How a Seacoast Gold Star Mother Shares Her Son’s Memory
After six years, Karen Kelsey, the mother of U.S. Army Ranger Cpl. Andrew A. Aimesbury, is ready to share her son's story and use it to help others.
Karen Kelsey became a Gold Star mother in 2015 when her son died in a squad live fire exercise at Fort Stewart, Georgia. He was assigned to Company D, 1st Battalion, 75th Ranger Regiment, at Hunter Army Airfield, Georgia, as a Ranger team leader.
She was honored during a ceremony on May 5 by the New Hampshire Military Coaching Alliance (NHMCA) in part to bring attention to Gold Star mothers. The event was sponsored by FedPoint, a federal insurance and benefits administrator based in Portsmouth.
"He was the kindest badass I've ever known in my whole life," Kelsey told Seacoast Current. "And he was the kindest person that I have ever met."
While more mature than most of the the other boys in his class, Aimesbury did not like homework, according to Kelsey.
"He was always the kid in school that the teachers made sit with the kids no one else would sit with because Andrew was so kind. He won a citizenship award in elementary school," Kelsey said.
Andrew failed the ninth grade at Dover High School, and was working towards his GED at the Dover Adult Learning Center. He enrolled at Great Bay Community College for two semesters and at age 17 joined the U.S. Army. By 19, he was a Ranger before his senior class in Dover graduated, after making it through the U.S. Army Ranger Course on his first try.
"An exceptional Ranger leader"
At the time of his death on December 9, 2015, Andrew was a member of Company D, 1st Battalion, 75th Ranger Regiment, at Hunter Army Airfield, Georgia, as a Ranger team leader.
"He became a great leader. He was volunteering for a drill which is where he got killed. He had gotten back from Afghanistan. He had volunteered for a live fire drill. Something went wrong and he was shot. They used live fire during their training," Kelsey said.
Andrew died after being flown to the nearest medical facility.
"Cpl. Andrew Aimesbury was an exceptional Ranger leader and an extraordinary man. He was universally liked throughout the battalion for his competence as a warrior and his caring nature," Col. Brandon Tegtmeier, commander of 1st Battalion, 75th Ranger Regiment said in a statement at the time of Andrew's death. "This tragic event has affected us all and our hearts break for his family. Corporal Aimesbury will always be a member of 1st Ranger Battalion and his memory will make all of us better men."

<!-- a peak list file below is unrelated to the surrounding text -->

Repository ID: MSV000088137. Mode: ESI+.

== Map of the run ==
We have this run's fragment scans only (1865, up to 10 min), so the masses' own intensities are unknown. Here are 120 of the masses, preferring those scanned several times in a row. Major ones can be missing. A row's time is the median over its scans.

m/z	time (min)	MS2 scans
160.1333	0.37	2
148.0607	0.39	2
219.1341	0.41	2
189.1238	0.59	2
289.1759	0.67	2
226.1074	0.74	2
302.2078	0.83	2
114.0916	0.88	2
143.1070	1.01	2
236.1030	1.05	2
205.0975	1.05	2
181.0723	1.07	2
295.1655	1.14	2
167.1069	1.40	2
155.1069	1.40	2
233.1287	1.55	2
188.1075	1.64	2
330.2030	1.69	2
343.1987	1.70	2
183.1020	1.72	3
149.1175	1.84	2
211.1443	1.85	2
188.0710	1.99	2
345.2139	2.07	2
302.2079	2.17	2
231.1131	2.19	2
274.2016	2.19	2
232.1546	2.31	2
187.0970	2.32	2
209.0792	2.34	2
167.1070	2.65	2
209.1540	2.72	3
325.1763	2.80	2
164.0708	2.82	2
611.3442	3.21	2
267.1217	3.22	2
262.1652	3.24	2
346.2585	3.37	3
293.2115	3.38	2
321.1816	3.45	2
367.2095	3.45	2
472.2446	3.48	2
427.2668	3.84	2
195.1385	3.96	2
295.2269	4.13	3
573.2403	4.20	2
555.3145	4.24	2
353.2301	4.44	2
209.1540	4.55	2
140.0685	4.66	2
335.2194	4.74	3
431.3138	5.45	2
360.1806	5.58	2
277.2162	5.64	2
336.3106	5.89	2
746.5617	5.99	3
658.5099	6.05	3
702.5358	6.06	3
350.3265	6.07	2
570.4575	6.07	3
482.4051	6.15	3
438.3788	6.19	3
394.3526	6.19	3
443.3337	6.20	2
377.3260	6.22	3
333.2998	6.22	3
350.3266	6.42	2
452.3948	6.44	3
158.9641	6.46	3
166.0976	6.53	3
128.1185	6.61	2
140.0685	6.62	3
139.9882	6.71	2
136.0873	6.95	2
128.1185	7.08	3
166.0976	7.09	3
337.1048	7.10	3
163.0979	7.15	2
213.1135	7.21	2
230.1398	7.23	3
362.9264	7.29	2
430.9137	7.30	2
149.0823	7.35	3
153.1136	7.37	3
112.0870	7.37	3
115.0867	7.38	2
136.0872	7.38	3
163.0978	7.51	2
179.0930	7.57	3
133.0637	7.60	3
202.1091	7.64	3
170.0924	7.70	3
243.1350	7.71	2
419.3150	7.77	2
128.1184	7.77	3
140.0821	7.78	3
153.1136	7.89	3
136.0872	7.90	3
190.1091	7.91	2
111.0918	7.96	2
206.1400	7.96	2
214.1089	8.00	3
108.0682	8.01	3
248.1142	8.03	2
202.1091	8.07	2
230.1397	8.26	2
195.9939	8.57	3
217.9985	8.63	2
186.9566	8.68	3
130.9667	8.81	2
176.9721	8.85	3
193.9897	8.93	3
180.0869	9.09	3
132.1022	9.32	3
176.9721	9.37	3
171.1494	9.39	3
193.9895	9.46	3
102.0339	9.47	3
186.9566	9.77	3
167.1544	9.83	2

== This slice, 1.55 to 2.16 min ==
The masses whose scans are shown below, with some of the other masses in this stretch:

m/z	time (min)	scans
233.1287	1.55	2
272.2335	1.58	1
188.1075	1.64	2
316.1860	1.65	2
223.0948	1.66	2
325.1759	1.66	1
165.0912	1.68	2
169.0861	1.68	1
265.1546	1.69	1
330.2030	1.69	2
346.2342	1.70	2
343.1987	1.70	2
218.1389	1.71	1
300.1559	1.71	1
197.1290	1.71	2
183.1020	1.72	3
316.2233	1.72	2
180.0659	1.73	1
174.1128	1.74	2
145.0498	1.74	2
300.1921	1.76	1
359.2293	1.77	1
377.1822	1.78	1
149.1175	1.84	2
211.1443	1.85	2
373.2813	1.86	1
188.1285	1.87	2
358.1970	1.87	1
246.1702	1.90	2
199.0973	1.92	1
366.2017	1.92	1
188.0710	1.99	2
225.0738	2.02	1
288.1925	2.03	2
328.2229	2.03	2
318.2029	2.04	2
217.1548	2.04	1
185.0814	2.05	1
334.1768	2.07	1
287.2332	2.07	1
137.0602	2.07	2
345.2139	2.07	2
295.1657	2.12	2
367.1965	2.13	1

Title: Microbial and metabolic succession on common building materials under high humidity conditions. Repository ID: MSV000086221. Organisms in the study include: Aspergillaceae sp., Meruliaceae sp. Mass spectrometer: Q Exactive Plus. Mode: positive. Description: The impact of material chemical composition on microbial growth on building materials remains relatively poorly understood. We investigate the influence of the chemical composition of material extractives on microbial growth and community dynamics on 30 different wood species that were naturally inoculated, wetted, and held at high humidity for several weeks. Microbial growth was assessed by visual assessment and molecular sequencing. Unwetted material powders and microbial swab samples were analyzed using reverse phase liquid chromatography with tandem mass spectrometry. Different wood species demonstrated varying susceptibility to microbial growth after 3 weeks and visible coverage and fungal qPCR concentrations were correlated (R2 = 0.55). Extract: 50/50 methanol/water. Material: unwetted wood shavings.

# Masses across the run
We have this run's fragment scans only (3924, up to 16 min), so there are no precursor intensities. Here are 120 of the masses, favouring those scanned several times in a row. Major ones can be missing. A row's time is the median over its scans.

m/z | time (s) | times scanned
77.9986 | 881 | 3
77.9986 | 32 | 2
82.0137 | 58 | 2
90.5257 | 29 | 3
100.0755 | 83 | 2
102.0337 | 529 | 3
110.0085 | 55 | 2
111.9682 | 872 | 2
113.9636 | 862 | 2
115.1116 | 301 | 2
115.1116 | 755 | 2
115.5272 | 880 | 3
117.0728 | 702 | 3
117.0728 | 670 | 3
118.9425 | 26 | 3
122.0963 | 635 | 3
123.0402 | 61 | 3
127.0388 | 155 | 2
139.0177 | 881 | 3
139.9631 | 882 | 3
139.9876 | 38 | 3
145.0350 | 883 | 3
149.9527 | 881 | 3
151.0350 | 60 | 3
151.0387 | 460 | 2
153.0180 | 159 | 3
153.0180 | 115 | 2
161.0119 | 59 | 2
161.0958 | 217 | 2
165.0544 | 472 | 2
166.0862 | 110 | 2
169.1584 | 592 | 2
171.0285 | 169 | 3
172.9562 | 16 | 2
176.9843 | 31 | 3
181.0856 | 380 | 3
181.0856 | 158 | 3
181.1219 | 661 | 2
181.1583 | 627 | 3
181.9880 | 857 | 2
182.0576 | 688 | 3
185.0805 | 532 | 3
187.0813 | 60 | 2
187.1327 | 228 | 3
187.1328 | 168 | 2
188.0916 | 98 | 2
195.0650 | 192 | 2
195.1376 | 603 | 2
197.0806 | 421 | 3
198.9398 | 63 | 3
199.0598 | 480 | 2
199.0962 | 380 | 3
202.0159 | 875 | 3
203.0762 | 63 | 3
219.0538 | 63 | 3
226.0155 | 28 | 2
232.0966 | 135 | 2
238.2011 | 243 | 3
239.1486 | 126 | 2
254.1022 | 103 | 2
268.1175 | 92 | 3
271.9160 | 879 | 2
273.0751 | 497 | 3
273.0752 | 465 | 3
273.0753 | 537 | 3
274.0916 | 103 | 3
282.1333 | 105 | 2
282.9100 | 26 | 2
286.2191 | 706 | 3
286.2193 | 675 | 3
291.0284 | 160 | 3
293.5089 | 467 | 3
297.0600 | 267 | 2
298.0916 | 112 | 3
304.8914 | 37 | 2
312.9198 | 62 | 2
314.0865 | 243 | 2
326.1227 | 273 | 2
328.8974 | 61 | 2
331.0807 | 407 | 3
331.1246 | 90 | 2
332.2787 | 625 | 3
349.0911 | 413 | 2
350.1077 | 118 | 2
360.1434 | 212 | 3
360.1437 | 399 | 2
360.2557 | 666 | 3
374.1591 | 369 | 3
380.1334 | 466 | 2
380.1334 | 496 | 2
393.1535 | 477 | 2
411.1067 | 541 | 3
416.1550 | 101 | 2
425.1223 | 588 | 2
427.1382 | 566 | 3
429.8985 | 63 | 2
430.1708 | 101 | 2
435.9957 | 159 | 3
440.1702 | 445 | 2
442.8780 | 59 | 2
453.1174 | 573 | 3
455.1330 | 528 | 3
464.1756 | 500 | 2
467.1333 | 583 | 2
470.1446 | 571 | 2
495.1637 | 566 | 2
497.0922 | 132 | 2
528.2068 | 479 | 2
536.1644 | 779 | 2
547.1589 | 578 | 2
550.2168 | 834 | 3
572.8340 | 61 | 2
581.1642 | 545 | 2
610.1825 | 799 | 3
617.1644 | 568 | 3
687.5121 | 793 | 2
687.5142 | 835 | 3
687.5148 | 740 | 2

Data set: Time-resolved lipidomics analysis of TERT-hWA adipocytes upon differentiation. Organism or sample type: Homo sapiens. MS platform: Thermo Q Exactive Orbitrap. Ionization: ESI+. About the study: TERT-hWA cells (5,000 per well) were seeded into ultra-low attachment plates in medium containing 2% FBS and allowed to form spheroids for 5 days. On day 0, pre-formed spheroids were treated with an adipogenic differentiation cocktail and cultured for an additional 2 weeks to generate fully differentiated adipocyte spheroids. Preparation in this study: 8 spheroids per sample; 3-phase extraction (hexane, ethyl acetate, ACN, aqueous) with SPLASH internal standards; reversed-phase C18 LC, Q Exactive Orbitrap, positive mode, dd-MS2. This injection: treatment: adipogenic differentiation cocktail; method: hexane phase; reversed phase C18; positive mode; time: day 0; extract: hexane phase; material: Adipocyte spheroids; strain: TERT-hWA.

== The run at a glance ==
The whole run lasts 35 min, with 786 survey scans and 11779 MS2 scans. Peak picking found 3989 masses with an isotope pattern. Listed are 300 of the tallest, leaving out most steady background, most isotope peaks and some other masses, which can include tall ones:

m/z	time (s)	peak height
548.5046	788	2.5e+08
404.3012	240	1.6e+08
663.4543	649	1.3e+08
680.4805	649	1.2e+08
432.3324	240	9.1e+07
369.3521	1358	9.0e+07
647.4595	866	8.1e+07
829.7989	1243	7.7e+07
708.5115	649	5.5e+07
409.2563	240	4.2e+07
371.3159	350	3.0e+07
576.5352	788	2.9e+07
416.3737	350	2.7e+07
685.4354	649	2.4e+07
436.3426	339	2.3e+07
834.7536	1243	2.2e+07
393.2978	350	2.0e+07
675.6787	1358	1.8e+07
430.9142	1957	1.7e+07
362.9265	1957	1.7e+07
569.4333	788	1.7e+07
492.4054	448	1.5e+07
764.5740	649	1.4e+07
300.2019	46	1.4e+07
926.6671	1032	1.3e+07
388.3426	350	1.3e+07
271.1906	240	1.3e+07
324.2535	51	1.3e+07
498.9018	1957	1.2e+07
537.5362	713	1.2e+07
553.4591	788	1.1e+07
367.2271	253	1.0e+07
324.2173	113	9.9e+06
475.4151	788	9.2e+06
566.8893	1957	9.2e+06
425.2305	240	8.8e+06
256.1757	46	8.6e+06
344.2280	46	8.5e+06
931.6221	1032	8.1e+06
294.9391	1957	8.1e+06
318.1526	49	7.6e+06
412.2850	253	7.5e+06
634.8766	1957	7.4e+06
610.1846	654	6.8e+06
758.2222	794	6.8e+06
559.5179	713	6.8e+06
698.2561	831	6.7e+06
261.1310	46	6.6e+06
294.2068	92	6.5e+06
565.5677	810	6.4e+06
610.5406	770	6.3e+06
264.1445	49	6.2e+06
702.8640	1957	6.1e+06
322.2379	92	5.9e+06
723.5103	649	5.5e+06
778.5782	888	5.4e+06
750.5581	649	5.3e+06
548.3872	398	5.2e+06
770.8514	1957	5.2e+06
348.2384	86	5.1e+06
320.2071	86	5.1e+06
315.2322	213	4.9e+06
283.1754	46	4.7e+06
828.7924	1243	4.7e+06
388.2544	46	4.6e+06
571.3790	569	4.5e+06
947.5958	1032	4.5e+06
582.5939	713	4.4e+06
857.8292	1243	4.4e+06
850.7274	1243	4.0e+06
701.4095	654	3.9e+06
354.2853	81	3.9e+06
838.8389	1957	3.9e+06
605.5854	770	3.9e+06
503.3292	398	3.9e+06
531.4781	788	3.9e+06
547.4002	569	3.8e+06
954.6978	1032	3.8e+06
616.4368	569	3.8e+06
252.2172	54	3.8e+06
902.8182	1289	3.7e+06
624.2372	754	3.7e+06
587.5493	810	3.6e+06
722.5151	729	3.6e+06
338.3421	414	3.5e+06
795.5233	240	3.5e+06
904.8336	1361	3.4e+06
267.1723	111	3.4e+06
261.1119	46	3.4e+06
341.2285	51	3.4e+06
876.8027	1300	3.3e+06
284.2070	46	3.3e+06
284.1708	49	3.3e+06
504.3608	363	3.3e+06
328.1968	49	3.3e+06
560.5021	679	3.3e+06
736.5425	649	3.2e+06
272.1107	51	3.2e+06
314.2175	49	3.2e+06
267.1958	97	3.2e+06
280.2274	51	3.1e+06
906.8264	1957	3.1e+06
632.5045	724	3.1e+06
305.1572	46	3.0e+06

Kelsey said she found out after his death he had decided on a military career. He was working towards becoming a sergeant.
"He was just really doing well. I think part of it was that coming back to civilian life was not easy for people in the military. He had such great success as an Army Ranger I think that's why he wanted to stay in," Kelsey said.
The NHMCA is an informal group of Seacoast businessmen and retired military who work together in order to help service members leaving the military find the right position that suits their skills, aptitudes, and experiences.
Ready to Share Andrew's story
After six years of processing the family's grief over the loss of Andrew, the family is ready to help others by telling his story.
"Every day is a reminder that it's one more day he's not here and that's really, really hard," Kelsey said.
Kelsey has helped create a fellowship, the Andrew Aimesbury Memorial Fund, at the Dover Adult Learning Center. Its purpose is to help those who are smart but a little misunderstood and fall through the cracks because they don't know how to communicate their knowledge well, according to his mother.
"We don't want to make it so hard for these people who are so intelligent that they just can't catch a break," Kelsey said.
The biggest qualification is to show some heart. "They just have to show they've got heart."
"The fellowship is open to anyone who's gone through the Dover Adult Learning Center. If they've got their GED or high school equivalency, it doesn't matter what year they graduated. It can be 15 years ago. They can apply for funds from Andrew's fund," Kelsey said.
Kelsey is also working a couple of children's books to share Andrew's story.
Jameson and a Cat Named Cooper
The family remembers Andrew every day with a memorial table where the urn holding his cremated ashes is kept. Kelsey said it makes it seem like he is there.
"We keep a shot of Jameson poured for him all the time. Army Rangers drink a lot of Jameson whiskey so I will only do a shot of whiskey in honor of my son. Any time my daughter and I have a beer, we'll pour out of our glass into a miniature pilsner and pour for him." They'll also order him a beer when they go out.
His cat named Cooper that Andrew was given on his 11th birthday is also still part of the family.
"He loved that cat, and in his apartment on base, the biggest picture was of his cat. All his buddies used to make fun of him because he loved his cat so much," Kelsey said.
Her fondest memory is their Sunday morning tradition of going to McDonald's for breakfast burritos when he was in high school and read the Coffee News. They made the trip during his last visit home in August 2015.
"We were sitting in McDonald's before he went back to base. He was telling me some things about Afghanistan. He couldn't give a lot of detail, but I could tell he know he was doing something important. He told me 'mom, don't cry for me. I know what can happen. Don't cry for me.'"